Summarizing values to Describe Plant
communities
Approaches to Estimating Diversity and Dominance
Several indexes and quantitative measures of biodiversity have been
developed. The simplest approach is to express diversity as the number of
species on a site or community — called species richness.
Diversity or dominance can be calculated with density, cover, or biomass.
However, density is the most commonly used
variable to assess plant diversity, therefore the examples in this module will be
based on density.
ShannonWiener Index (H’)
 Most commonly used index of diversity in ecological studies
 Values range from 0 to 5, usually ranging from 1.5 to 3.5
 Calculated:

Where:
n_{i} = number of individuals or amount (e.g., biomass or
density) of each species (the i^{th}^{ }species)
N = total number of individuals (or amount) for the site, and
ln
=
the natural log of the number. 
 Advantages:
» Relatively easy to calculate
» Fairly sensitive to actual site differences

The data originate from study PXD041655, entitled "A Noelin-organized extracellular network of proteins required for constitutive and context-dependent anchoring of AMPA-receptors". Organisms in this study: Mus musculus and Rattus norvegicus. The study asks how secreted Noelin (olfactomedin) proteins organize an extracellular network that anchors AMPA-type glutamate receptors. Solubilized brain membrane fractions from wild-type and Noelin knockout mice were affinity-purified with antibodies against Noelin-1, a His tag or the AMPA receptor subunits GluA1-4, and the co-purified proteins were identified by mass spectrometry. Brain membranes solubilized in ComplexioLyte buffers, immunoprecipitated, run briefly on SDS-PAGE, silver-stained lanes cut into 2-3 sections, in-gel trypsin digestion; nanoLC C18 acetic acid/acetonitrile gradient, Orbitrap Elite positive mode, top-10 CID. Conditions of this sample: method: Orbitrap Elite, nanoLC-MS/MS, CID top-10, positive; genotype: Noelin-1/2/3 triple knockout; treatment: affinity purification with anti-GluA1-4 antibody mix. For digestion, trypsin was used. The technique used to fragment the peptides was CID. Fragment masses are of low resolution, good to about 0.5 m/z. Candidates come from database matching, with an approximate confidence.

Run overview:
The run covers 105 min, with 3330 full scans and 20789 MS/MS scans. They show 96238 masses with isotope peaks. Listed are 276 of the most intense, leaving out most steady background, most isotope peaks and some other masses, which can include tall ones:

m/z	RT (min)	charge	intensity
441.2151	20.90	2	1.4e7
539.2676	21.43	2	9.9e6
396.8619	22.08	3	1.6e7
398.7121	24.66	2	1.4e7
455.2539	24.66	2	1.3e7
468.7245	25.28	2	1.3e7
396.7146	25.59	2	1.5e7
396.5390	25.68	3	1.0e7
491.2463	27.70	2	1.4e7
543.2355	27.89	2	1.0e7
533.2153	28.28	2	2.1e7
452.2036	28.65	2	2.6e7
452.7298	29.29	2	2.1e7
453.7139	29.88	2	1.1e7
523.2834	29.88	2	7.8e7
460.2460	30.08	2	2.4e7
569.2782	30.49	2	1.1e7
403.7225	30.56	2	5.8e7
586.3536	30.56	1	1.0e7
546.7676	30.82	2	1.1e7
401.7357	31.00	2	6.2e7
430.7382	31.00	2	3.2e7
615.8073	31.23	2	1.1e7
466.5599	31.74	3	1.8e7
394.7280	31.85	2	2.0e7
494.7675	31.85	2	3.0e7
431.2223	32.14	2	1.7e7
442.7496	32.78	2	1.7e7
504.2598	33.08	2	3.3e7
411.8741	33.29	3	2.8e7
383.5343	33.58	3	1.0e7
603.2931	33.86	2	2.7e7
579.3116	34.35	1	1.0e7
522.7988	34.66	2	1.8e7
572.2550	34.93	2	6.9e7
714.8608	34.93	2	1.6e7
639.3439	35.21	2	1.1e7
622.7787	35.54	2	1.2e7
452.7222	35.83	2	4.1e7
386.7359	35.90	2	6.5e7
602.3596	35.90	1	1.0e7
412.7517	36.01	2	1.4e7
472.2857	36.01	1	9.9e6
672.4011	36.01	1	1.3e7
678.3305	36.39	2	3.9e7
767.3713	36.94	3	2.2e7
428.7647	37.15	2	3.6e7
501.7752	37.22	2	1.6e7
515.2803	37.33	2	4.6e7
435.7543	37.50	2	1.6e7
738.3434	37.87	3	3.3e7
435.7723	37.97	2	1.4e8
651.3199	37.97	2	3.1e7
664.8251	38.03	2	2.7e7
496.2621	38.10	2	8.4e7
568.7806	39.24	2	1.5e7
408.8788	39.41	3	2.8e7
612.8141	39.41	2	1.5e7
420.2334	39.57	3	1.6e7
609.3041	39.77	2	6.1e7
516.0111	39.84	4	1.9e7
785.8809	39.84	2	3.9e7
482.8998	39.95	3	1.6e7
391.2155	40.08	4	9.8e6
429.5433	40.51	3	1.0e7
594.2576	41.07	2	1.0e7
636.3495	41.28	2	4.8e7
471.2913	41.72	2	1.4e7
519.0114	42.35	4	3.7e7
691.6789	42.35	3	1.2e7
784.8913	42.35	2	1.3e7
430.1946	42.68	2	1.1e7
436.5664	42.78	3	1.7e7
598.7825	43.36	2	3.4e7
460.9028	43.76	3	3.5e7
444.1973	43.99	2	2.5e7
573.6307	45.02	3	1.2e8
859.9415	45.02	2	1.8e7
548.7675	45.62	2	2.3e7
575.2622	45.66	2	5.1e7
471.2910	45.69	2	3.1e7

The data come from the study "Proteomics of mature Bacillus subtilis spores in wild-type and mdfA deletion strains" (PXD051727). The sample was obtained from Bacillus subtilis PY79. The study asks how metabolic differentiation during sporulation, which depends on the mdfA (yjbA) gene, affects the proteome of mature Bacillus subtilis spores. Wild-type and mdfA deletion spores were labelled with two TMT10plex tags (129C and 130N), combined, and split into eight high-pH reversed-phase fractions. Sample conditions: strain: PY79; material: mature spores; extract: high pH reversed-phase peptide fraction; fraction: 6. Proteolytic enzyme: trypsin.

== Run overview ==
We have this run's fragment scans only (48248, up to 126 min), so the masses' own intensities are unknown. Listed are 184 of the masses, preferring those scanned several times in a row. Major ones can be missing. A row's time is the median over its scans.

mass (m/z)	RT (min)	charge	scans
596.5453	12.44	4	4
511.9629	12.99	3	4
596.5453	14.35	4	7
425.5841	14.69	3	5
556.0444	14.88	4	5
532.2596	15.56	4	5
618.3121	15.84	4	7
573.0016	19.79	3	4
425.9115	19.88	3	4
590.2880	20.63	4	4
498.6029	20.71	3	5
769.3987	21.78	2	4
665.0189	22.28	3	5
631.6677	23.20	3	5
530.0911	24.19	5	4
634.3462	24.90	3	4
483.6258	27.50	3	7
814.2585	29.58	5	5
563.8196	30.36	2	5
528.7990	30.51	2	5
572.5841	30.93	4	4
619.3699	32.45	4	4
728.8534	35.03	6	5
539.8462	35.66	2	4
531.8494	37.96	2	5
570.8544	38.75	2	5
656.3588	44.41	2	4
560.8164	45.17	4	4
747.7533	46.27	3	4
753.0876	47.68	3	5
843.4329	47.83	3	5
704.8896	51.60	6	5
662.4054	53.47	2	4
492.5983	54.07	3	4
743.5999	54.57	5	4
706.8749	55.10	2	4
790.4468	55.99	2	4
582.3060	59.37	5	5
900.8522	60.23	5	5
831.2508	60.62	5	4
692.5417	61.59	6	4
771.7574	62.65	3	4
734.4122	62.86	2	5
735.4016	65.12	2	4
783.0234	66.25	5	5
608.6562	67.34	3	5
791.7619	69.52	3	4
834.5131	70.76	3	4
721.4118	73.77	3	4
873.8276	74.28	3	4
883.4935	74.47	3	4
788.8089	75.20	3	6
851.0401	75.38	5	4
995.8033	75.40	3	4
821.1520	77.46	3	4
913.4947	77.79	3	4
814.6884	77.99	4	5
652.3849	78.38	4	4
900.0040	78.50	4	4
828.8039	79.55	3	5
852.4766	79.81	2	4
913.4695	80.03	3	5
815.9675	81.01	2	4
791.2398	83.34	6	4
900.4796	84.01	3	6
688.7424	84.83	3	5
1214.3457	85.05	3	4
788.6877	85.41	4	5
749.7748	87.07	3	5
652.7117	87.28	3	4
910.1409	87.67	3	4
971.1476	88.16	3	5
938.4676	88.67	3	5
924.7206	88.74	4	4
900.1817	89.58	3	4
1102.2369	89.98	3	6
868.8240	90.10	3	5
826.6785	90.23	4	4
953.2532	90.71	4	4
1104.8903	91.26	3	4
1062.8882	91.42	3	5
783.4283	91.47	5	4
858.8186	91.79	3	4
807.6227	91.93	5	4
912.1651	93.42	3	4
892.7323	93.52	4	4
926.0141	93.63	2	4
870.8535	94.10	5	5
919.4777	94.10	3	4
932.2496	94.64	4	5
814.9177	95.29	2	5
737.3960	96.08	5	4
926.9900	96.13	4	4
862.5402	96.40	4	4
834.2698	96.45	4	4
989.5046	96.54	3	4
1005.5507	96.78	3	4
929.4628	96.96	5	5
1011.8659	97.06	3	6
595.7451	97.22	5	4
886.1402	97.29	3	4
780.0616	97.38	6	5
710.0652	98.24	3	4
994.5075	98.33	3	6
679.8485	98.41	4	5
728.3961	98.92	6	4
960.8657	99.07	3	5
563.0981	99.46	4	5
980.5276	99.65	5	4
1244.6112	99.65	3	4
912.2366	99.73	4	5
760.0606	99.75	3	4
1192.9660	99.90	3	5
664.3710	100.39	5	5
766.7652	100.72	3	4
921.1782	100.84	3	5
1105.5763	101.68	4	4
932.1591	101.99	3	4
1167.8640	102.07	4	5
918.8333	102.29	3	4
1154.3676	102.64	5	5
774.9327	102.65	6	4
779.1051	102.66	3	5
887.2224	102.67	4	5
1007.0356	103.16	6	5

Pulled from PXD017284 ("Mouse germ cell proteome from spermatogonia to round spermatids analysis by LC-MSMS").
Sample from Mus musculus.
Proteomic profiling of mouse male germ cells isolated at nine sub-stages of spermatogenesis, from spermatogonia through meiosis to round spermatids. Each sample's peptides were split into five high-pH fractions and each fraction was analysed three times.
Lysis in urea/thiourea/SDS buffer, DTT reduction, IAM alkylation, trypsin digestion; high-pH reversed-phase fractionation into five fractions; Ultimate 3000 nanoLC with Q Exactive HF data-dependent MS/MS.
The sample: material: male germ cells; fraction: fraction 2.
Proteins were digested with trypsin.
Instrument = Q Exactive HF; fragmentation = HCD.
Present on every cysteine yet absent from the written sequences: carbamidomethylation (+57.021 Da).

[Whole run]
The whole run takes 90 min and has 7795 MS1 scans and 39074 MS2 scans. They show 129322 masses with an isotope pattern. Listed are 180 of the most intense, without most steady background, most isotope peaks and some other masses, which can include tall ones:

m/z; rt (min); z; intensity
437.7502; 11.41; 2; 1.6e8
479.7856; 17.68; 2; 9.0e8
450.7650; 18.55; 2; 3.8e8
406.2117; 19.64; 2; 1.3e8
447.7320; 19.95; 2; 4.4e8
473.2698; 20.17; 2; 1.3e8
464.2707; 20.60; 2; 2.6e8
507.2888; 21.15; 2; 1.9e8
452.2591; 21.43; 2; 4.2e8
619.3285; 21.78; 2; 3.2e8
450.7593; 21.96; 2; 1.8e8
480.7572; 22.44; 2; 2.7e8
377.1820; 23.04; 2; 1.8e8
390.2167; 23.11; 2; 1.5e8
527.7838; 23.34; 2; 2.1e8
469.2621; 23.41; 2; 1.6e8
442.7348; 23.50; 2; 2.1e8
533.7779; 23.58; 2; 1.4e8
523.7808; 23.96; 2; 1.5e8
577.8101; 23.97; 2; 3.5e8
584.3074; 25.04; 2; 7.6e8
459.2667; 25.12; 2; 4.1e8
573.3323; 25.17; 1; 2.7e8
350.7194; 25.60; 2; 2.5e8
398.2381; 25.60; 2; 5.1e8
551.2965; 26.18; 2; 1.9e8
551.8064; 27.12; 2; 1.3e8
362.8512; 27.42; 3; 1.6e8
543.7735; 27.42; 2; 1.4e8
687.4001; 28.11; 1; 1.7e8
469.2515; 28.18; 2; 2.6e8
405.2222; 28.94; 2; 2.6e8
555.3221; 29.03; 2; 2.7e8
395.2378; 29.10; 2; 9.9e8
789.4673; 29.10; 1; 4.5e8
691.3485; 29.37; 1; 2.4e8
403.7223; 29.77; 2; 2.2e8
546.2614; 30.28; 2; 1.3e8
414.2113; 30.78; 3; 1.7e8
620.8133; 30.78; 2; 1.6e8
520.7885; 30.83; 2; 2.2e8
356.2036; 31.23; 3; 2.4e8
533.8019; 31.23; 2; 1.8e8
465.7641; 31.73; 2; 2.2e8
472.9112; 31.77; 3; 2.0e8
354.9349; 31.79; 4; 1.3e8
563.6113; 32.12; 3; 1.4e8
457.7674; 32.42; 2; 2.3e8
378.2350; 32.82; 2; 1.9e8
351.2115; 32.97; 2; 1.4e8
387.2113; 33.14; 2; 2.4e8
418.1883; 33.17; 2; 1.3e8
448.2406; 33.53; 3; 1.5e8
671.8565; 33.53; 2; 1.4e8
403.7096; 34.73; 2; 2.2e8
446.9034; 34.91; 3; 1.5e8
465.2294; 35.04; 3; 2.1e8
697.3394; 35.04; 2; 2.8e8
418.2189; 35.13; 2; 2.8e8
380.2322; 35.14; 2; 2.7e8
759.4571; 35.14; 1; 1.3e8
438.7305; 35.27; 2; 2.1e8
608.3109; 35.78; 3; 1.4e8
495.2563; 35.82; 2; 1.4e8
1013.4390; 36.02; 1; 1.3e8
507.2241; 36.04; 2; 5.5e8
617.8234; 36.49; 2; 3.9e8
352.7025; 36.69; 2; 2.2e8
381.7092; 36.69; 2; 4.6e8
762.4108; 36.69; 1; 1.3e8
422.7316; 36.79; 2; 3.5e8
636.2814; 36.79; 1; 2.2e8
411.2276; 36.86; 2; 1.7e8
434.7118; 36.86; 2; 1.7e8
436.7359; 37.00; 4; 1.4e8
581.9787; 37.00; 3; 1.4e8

Disadvantage:
» There are several instances where H’ is similar between sites
even though sites are different.
For Example: Average Plant Density (plants/m^{2}) for an
upland and lowland site
Simpson’s Index (λ)
 λ is a measure of dominance.
Therefore, (1λ) estimates species diversity.
 Gives the probability that any two individuals drawn at random from an
infinitely large community belong to different species.

Where:
n_{i} = number of individuals or amount of each
species (i.e., the number of individuals of the i^{th} species)
N = total number of individuals for the site 
 Advantages and Disadvantages:
» Less sensitive to species richness and heavily weighted towards
the most abundant species
» Generally, less sensitive than ShannonWeiner H' to real changes
in diversity